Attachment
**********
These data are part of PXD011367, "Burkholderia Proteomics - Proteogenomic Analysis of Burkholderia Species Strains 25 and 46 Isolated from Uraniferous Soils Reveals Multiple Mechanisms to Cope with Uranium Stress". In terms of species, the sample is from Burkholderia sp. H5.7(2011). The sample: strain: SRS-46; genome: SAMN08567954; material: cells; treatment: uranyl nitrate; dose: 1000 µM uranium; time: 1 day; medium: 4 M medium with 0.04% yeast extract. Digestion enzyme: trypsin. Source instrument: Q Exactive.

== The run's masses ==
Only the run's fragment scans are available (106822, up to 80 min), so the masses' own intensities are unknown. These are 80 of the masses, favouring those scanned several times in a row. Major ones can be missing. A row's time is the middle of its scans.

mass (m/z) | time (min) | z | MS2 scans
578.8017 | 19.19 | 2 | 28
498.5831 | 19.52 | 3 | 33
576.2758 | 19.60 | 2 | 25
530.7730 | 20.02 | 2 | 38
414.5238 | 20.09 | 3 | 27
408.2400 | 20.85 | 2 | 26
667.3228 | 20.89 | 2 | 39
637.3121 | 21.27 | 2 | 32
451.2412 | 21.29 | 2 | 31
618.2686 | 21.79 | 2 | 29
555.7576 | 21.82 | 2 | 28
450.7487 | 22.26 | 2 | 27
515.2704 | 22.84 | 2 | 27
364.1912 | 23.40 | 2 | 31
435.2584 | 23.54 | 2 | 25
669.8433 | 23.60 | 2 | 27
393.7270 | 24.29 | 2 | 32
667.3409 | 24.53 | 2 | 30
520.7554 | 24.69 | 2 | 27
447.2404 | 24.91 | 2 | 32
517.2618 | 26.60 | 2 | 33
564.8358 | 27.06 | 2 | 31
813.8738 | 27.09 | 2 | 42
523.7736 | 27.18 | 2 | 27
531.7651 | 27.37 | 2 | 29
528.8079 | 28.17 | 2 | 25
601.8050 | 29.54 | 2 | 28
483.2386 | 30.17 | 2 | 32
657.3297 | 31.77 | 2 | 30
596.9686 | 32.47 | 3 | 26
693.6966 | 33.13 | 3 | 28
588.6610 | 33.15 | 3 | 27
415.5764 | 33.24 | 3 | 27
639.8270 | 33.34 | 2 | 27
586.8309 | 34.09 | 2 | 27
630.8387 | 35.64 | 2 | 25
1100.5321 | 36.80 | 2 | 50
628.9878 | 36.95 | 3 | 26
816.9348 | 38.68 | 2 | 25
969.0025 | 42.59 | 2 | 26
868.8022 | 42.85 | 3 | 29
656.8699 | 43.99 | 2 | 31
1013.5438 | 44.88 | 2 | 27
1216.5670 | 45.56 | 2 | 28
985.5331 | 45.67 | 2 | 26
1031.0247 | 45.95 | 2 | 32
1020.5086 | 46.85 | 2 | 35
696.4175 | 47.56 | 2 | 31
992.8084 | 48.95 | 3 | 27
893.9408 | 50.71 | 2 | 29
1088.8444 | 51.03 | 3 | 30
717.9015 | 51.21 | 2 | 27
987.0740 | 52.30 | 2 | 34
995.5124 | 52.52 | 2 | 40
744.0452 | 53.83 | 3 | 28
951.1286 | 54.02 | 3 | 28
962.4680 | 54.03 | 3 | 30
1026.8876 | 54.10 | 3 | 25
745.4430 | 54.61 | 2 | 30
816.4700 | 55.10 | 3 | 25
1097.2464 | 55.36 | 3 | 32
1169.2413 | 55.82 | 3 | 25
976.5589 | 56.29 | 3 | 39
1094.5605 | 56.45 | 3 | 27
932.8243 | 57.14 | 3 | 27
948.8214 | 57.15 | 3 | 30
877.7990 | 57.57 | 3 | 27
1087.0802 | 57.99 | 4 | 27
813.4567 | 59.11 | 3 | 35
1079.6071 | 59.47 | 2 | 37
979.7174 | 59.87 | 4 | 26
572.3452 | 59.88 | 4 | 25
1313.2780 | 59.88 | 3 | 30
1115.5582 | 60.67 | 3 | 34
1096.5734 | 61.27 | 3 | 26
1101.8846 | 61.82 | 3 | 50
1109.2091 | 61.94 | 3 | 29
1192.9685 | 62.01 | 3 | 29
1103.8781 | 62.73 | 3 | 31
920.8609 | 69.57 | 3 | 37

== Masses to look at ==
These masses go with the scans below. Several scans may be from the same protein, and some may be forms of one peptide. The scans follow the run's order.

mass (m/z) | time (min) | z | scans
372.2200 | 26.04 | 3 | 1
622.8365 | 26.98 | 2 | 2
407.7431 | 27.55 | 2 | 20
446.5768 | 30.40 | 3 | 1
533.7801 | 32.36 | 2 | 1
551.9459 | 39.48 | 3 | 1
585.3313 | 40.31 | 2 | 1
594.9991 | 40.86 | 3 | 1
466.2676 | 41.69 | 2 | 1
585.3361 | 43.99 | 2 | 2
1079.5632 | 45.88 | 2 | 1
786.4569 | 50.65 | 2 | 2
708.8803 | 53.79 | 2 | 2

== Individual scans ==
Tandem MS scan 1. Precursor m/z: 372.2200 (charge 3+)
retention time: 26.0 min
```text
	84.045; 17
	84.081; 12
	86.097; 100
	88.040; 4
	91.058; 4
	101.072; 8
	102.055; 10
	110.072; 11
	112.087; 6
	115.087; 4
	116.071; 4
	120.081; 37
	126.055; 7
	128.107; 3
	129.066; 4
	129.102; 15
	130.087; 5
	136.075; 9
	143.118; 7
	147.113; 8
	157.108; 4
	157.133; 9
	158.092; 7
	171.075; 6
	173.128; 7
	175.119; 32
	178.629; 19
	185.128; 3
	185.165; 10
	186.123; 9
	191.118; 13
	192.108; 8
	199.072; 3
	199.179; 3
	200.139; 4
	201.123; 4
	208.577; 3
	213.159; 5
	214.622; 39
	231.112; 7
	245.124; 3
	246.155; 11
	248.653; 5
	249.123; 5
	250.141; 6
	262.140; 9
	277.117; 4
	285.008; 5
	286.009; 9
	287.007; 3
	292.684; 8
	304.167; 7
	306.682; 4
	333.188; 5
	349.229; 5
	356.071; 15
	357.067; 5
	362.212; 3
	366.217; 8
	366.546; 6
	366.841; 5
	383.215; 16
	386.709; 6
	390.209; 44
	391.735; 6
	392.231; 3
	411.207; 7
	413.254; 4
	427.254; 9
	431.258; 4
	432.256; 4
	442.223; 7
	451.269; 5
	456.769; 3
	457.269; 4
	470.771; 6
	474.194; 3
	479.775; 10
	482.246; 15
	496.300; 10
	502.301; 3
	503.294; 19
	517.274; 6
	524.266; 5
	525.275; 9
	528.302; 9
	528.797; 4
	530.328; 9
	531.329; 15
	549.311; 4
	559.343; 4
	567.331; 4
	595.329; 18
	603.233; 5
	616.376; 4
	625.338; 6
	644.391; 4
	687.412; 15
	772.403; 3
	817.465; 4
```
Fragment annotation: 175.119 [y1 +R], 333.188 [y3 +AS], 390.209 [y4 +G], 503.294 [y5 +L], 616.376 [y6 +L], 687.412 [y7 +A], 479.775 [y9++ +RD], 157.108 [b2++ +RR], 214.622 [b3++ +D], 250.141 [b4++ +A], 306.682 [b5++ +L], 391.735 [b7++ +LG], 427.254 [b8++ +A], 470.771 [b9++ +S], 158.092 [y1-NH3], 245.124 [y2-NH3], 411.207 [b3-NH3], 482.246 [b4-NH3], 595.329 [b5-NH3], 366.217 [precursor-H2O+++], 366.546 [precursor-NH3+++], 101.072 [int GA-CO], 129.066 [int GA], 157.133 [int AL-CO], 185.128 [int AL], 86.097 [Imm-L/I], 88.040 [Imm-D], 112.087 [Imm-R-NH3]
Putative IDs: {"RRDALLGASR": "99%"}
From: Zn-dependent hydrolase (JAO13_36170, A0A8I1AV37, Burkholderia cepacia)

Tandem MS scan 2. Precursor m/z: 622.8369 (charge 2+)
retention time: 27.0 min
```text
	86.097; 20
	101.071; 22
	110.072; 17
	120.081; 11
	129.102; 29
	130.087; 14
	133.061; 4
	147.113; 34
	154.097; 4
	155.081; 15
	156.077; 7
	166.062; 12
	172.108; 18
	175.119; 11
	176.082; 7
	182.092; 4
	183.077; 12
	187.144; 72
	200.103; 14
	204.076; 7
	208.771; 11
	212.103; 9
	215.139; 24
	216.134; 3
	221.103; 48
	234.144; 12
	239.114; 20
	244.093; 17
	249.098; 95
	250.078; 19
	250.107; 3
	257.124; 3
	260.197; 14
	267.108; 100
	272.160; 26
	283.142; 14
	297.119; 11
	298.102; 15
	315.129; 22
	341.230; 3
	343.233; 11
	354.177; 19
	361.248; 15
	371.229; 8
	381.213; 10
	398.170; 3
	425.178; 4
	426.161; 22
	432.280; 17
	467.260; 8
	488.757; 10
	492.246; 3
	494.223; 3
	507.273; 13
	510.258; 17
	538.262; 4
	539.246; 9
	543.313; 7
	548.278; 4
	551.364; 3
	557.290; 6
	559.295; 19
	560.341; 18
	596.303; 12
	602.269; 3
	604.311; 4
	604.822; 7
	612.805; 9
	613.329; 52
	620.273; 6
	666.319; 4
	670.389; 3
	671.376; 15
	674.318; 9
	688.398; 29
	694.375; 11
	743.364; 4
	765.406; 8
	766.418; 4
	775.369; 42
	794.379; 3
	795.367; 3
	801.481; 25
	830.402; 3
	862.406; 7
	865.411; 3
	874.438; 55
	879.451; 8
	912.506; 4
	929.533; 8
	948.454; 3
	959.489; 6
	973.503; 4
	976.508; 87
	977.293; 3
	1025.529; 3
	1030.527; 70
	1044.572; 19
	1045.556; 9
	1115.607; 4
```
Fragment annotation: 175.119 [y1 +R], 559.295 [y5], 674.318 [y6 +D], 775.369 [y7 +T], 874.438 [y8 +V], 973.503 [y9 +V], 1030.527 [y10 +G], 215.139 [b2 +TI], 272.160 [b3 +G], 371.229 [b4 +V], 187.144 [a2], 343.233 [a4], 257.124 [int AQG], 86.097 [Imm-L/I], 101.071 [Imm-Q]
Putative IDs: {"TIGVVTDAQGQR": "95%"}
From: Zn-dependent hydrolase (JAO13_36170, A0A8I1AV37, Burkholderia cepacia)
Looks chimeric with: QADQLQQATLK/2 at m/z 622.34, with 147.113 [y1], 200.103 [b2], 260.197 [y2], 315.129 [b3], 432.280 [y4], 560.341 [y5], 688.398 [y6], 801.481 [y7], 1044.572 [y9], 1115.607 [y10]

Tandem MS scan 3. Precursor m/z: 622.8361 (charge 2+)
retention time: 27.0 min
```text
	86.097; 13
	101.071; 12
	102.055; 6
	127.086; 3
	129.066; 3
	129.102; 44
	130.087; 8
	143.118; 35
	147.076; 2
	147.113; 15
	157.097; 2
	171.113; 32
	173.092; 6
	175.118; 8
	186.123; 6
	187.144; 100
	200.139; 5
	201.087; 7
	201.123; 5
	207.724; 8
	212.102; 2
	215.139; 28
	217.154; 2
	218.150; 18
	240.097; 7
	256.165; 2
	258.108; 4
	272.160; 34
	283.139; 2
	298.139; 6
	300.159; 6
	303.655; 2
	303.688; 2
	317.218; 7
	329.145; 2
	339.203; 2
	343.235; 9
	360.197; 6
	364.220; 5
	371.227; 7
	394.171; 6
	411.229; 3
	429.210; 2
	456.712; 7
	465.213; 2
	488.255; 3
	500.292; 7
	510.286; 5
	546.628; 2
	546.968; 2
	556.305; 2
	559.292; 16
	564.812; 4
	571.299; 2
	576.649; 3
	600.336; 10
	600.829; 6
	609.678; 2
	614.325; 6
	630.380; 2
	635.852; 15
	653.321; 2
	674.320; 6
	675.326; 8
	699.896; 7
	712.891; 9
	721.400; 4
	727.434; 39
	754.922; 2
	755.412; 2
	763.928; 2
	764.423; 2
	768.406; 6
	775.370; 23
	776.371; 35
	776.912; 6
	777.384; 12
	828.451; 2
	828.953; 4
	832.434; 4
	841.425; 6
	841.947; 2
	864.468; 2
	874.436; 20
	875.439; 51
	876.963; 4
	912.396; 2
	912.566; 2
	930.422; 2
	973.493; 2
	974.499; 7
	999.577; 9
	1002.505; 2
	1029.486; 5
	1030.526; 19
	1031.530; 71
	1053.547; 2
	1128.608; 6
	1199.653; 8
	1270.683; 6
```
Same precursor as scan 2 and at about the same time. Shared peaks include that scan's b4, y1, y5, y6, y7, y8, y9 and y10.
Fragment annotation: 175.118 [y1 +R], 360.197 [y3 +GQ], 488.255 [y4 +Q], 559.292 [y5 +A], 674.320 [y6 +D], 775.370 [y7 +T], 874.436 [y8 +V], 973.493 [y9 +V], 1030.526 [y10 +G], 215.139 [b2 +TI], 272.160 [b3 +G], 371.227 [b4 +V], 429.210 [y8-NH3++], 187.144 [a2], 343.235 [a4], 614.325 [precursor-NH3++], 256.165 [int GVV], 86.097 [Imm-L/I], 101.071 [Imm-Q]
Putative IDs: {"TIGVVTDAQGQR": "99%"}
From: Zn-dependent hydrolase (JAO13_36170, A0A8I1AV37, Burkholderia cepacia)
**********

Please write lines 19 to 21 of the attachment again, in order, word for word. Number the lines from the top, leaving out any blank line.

435.2584 | 23.54 | 2 | 25
669.8433 | 23.60 | 2 | 27
393.7270 | 24.29 | 2 | 32